Bacterial biofilms are involved in a multitude of serious chronic infections. In recent years, modeling of biofilm infection in vitro has led to the identification of microbial determinants that govern biofilm development. However, we lack information as to whether the biofilm formation mechanisms identified in vitro have relevance for biofilm-associated infection. Here, we discuss the molecular basis of biofilm formation. Staphylococci and Pseudomonas aeruginosa are used to illustrate key points because their biofilm development process has been well studied. We focus on in vivo findings, such as obtained in animal infection models, and critically evaluate the in vivo relevance of in vitro findings. Although conflicting results about the role of quorum sensing in biofilm formation have been obtained, we argue that integration of in vitro and in vivo studies allows a differentiated view of this mechanism as it relates to biofilm infection. © 2012 Elsevier Ltd.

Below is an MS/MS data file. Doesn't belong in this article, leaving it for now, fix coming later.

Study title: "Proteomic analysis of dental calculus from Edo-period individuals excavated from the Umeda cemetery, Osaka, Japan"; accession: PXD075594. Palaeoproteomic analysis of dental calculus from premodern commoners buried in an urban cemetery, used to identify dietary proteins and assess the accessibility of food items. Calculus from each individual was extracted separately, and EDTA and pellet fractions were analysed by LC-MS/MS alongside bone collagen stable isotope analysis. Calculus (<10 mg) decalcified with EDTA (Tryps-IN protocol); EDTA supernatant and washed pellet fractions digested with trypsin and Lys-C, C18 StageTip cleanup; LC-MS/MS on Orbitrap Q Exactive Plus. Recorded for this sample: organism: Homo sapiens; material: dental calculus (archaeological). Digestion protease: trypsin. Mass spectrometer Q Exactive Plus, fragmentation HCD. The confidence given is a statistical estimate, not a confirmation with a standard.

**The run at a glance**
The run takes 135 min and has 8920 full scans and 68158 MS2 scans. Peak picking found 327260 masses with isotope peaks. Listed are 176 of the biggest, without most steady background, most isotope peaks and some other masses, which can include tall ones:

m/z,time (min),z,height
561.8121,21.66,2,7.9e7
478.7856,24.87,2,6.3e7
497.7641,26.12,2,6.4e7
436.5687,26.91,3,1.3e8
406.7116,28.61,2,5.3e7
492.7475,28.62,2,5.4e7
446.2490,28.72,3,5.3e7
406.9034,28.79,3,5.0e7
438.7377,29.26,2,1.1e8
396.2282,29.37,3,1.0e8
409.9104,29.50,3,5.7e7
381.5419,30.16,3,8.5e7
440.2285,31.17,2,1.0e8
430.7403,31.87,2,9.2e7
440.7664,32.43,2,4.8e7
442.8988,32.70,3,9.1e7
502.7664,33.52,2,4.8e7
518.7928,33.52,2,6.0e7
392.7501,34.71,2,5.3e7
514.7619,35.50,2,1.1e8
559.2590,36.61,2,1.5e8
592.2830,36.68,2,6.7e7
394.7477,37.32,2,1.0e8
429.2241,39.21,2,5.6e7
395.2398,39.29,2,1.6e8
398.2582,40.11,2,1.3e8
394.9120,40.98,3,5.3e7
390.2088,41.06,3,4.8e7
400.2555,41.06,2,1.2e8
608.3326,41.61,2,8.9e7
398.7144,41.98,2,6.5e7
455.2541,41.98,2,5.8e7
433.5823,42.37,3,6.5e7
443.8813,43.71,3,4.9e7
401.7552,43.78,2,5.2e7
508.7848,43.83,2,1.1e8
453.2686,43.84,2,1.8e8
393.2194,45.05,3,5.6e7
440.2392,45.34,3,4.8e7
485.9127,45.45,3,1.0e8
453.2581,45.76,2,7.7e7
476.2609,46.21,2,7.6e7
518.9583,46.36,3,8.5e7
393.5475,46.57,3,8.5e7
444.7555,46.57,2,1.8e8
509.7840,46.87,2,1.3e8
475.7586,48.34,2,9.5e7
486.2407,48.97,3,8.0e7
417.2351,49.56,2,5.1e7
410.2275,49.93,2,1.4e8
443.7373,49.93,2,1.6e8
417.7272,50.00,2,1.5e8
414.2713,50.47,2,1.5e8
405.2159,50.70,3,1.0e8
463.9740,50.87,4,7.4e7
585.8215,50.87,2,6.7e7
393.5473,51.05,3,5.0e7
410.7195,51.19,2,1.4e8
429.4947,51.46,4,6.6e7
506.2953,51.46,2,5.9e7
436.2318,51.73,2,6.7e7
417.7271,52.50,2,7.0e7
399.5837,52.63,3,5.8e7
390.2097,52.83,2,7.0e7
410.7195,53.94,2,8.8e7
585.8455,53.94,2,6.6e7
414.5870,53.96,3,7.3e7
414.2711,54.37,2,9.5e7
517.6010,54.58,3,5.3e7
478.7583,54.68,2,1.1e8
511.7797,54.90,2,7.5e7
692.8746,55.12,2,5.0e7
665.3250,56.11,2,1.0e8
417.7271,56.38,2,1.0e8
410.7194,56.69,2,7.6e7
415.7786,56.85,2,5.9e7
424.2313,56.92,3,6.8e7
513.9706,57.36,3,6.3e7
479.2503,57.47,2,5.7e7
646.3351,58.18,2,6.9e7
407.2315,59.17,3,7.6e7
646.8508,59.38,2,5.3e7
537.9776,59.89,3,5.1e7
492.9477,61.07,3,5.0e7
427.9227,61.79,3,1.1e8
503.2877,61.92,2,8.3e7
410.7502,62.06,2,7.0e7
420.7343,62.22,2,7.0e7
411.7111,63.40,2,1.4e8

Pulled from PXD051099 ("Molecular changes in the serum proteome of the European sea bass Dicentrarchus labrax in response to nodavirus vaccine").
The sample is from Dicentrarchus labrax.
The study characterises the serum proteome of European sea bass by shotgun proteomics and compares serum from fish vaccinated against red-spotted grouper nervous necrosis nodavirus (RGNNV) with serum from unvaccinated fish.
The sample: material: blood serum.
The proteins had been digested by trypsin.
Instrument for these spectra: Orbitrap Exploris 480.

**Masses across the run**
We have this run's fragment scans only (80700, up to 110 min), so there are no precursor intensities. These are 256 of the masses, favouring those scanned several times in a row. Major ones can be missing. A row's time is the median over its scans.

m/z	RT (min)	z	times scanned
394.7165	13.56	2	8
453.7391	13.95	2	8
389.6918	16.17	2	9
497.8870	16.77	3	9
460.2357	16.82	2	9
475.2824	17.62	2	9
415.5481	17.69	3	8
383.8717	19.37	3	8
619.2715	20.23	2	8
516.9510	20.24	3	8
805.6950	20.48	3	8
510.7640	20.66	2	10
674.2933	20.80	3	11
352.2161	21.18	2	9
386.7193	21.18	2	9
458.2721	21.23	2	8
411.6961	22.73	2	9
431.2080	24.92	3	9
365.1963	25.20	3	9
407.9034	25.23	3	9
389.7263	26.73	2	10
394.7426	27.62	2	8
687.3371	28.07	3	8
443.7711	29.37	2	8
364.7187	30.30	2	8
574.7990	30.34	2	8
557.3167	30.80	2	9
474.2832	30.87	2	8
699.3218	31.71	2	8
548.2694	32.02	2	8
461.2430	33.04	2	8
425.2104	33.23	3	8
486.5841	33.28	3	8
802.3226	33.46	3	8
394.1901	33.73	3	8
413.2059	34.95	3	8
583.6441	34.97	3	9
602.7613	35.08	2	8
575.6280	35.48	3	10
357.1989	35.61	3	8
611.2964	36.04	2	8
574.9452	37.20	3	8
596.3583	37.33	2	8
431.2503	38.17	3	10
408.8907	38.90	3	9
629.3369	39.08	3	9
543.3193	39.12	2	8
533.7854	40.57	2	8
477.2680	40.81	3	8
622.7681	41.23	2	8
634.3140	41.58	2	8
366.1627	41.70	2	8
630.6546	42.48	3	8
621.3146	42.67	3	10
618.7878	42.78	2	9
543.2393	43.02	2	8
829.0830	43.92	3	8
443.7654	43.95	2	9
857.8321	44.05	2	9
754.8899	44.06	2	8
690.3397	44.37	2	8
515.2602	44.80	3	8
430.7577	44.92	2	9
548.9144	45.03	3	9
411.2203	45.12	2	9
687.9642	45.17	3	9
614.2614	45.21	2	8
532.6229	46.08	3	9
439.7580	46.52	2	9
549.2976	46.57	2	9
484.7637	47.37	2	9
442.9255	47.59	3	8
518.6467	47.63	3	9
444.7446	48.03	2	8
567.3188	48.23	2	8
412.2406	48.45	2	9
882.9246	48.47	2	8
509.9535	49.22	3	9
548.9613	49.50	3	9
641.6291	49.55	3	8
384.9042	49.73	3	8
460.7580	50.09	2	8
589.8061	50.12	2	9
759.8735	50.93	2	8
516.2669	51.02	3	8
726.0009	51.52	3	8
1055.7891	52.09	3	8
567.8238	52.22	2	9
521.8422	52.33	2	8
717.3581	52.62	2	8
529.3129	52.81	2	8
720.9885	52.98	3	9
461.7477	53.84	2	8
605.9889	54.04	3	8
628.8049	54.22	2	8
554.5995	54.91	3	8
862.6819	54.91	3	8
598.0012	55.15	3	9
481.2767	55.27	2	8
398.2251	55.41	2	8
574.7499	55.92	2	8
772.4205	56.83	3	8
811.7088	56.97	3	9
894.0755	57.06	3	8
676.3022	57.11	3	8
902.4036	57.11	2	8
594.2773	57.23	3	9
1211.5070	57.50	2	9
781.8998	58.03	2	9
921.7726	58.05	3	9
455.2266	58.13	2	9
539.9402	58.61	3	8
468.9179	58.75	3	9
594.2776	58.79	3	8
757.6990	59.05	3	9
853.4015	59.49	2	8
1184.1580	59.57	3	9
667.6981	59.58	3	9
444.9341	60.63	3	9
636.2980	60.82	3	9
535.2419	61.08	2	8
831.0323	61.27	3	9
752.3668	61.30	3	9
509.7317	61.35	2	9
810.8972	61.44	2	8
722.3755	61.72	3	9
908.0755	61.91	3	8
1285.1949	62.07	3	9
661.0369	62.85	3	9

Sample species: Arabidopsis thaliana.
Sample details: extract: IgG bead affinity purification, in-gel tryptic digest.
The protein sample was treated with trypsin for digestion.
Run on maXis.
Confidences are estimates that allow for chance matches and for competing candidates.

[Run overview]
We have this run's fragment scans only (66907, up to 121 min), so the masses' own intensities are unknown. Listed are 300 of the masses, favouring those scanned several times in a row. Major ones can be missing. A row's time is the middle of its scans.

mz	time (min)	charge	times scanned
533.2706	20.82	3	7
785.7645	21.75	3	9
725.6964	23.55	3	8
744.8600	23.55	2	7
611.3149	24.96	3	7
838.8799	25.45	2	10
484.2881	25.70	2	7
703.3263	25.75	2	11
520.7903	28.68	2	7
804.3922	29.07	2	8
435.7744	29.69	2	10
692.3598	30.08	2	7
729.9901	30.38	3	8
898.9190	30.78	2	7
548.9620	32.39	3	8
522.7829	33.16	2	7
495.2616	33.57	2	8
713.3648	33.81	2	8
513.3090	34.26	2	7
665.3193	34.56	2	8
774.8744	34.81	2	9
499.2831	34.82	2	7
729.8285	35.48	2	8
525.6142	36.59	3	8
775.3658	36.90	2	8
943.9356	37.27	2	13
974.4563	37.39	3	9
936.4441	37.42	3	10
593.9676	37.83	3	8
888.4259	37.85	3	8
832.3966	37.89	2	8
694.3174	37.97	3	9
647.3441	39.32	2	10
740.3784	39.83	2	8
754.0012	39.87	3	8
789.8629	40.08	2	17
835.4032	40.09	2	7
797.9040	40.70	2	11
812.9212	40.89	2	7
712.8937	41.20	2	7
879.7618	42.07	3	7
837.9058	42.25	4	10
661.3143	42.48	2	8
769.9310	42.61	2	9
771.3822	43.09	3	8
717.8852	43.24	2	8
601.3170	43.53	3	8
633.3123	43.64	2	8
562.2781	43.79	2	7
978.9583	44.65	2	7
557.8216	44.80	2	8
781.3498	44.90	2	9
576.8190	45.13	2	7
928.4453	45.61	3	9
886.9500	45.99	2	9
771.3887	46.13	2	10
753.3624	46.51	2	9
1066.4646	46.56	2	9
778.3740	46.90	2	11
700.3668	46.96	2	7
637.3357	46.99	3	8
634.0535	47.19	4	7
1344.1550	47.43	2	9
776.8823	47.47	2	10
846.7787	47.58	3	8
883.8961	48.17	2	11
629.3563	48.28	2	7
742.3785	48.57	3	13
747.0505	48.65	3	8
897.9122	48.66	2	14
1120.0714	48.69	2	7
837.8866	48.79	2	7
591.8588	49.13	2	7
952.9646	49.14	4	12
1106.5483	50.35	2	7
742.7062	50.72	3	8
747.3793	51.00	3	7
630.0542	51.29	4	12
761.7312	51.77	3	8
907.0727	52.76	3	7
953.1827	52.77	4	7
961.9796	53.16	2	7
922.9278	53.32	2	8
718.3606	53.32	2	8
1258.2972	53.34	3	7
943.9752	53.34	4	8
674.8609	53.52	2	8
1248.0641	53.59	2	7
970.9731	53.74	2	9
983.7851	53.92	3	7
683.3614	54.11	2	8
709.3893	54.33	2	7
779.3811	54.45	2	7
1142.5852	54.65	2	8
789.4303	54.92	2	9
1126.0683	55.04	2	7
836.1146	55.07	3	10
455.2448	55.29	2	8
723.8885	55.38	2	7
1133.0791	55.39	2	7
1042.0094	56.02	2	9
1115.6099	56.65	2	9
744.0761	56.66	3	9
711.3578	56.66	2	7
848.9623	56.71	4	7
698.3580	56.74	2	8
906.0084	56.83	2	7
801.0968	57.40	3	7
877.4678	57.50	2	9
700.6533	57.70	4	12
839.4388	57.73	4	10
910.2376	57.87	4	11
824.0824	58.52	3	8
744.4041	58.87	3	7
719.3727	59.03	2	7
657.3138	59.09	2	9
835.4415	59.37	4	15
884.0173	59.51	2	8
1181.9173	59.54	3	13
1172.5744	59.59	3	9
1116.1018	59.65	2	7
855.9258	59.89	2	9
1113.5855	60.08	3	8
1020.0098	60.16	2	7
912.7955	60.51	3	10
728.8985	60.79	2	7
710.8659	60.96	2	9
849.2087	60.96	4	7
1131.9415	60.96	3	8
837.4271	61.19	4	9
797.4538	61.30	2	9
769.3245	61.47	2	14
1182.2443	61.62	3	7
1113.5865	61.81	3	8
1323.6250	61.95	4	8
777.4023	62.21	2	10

Joo, H. S., & Otto, M. (2012, December 21). Molecular basis of in vivo biofilm formation by bacterial pathogens. Chemistry and Biology. https://doi.org/10.1016/j.chembiol.2012.10.022